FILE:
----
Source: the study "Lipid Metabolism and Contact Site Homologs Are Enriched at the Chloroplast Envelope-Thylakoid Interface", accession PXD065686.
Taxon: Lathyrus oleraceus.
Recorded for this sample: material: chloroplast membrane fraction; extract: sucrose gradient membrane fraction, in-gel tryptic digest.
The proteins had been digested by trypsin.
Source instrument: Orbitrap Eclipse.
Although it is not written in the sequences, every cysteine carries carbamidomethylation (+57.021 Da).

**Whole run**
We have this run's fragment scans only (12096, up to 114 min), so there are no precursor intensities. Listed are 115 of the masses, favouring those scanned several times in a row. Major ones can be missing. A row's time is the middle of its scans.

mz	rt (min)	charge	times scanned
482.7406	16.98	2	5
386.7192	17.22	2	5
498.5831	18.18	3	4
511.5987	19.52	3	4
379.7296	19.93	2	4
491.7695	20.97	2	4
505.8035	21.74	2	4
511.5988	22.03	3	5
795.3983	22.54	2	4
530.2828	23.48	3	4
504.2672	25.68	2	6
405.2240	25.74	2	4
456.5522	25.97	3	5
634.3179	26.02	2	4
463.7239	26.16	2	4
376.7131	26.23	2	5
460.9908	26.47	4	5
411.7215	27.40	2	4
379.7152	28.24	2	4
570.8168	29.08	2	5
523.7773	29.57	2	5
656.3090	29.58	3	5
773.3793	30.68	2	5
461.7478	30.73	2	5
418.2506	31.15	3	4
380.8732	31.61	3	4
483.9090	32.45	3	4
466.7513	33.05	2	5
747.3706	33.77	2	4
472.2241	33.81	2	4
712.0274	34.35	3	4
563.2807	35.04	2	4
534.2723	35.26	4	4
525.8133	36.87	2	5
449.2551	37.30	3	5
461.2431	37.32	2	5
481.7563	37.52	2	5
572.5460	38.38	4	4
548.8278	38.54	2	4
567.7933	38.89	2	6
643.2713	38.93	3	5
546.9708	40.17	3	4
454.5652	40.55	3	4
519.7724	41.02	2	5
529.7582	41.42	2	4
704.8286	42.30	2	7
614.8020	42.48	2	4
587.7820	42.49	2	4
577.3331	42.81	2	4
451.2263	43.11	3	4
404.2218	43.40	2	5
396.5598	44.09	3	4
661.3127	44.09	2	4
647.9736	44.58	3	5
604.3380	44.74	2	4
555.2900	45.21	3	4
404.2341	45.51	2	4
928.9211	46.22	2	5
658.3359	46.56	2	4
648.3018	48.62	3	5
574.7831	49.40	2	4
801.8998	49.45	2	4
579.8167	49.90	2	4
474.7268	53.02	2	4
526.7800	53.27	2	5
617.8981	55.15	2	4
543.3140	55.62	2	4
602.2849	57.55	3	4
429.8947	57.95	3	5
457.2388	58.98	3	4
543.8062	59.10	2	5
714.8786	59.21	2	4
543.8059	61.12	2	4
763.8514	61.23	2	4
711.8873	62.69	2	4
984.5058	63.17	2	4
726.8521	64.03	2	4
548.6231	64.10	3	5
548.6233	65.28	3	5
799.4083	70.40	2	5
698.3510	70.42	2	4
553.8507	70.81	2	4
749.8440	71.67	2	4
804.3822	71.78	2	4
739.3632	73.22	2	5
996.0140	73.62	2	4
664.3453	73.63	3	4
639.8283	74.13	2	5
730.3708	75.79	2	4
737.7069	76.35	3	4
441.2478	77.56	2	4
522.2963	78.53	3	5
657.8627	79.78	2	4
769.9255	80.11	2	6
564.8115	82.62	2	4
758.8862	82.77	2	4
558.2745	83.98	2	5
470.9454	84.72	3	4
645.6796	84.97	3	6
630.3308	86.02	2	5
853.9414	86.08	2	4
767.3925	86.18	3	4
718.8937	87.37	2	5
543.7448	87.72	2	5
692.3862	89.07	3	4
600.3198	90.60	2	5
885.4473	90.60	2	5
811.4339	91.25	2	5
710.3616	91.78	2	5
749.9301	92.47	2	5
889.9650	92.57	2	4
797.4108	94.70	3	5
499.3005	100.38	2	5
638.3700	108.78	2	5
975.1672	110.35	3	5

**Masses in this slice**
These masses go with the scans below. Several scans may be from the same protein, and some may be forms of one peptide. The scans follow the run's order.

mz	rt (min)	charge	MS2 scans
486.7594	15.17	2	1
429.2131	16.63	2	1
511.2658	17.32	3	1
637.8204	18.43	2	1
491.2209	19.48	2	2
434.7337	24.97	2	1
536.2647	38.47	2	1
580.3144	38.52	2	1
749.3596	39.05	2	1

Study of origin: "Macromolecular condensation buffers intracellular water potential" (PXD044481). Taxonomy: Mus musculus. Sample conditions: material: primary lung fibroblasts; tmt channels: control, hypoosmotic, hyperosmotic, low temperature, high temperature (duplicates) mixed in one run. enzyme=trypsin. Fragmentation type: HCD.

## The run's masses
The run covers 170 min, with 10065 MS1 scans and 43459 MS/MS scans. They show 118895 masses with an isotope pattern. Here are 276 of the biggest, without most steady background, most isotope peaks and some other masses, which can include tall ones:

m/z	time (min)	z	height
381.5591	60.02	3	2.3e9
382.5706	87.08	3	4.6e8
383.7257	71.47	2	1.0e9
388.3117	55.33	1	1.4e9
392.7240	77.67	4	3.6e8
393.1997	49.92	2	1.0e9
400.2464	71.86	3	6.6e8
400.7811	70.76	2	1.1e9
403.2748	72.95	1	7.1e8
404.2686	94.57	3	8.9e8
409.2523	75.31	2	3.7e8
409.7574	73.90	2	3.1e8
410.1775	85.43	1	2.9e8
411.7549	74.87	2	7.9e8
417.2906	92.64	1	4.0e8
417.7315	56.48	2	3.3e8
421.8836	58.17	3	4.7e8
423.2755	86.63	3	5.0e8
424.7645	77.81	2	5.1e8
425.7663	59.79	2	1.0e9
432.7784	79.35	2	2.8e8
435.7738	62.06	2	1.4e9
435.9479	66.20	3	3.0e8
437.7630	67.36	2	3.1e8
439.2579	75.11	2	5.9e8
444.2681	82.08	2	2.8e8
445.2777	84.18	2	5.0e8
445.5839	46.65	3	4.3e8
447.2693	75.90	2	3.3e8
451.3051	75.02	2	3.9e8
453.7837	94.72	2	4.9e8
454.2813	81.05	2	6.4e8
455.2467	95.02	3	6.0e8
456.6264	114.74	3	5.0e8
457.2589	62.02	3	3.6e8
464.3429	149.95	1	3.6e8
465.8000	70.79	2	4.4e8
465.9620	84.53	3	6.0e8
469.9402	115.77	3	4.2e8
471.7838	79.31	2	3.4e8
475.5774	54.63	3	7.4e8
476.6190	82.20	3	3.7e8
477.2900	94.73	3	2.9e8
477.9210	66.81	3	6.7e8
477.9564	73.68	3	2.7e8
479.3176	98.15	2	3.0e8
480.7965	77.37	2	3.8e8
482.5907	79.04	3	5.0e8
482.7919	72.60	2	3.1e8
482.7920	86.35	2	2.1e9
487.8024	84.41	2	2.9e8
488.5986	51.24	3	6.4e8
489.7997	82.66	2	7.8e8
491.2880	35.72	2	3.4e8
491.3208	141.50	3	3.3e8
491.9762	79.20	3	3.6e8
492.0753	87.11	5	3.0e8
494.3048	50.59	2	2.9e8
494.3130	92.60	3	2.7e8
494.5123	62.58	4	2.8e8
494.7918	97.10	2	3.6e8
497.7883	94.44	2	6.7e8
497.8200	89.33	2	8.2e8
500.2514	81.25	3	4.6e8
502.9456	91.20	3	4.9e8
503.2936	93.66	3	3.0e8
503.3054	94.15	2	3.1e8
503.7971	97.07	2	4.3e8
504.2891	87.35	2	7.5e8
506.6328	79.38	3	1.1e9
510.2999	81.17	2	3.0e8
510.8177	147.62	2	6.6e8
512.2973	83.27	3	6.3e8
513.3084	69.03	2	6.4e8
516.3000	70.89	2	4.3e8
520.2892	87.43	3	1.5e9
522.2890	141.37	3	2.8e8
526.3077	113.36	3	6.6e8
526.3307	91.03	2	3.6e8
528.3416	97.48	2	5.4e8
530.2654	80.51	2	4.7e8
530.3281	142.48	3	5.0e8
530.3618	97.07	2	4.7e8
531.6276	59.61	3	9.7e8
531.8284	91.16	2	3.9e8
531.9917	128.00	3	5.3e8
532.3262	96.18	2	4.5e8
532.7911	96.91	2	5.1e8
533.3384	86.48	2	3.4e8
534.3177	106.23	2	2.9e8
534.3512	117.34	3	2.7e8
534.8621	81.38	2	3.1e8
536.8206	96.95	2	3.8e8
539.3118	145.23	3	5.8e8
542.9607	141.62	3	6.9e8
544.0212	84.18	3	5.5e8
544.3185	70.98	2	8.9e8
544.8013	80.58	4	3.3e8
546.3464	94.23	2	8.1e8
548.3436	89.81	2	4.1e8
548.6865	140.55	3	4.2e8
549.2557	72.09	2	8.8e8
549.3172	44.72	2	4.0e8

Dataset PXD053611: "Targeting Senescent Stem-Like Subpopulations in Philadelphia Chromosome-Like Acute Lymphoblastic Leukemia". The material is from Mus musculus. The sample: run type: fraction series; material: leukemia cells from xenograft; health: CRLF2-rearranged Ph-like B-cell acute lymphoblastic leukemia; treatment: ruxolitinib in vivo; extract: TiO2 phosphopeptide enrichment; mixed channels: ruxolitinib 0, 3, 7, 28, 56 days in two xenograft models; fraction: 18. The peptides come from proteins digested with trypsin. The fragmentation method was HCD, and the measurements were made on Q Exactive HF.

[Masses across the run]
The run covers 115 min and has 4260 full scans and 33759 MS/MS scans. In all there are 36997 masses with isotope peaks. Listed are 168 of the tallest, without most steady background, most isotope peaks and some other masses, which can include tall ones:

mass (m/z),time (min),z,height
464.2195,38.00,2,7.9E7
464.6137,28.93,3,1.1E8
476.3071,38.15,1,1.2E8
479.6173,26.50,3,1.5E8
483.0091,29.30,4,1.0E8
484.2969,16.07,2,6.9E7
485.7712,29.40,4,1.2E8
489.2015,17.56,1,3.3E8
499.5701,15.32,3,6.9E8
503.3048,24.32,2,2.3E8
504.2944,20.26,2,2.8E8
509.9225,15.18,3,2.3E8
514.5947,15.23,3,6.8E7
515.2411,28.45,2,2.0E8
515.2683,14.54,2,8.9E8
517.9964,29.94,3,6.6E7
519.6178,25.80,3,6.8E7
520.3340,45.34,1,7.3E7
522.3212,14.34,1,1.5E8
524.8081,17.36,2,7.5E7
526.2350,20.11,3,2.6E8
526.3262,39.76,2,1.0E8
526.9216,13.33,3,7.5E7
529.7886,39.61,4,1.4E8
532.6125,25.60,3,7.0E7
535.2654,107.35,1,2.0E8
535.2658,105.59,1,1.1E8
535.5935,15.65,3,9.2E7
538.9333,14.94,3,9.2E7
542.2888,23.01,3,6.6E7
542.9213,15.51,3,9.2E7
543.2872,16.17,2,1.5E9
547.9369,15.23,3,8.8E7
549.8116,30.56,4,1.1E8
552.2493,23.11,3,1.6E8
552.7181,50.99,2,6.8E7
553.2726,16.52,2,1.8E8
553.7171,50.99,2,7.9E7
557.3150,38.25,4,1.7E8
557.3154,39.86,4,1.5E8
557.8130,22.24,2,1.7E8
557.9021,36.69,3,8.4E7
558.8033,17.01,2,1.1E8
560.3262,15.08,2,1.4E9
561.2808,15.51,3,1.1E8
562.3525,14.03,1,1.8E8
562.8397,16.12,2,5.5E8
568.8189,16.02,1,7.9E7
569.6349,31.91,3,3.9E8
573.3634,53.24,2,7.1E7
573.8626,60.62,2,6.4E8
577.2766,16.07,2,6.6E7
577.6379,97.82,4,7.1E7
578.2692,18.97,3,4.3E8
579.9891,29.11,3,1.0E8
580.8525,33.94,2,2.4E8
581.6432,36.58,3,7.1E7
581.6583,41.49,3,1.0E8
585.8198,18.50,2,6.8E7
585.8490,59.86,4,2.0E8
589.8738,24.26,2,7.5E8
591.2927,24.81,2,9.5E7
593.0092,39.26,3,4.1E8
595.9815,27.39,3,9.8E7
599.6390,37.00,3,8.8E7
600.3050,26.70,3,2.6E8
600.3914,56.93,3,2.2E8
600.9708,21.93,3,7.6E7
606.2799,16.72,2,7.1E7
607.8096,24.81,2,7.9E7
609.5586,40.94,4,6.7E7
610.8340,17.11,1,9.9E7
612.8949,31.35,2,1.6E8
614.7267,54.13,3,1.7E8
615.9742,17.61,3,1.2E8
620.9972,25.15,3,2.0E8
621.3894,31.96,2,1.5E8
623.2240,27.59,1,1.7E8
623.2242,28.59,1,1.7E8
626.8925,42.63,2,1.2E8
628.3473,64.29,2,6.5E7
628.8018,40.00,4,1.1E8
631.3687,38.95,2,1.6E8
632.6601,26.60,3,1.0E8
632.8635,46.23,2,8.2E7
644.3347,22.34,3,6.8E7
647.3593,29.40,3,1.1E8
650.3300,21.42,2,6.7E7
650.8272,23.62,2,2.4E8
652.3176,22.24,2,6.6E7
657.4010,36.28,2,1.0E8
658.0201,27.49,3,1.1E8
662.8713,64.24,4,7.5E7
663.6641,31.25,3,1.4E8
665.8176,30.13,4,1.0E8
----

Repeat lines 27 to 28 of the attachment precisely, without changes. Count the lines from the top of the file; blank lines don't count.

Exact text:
411.7215	27.40	2	4
379.7152	28.24	2	4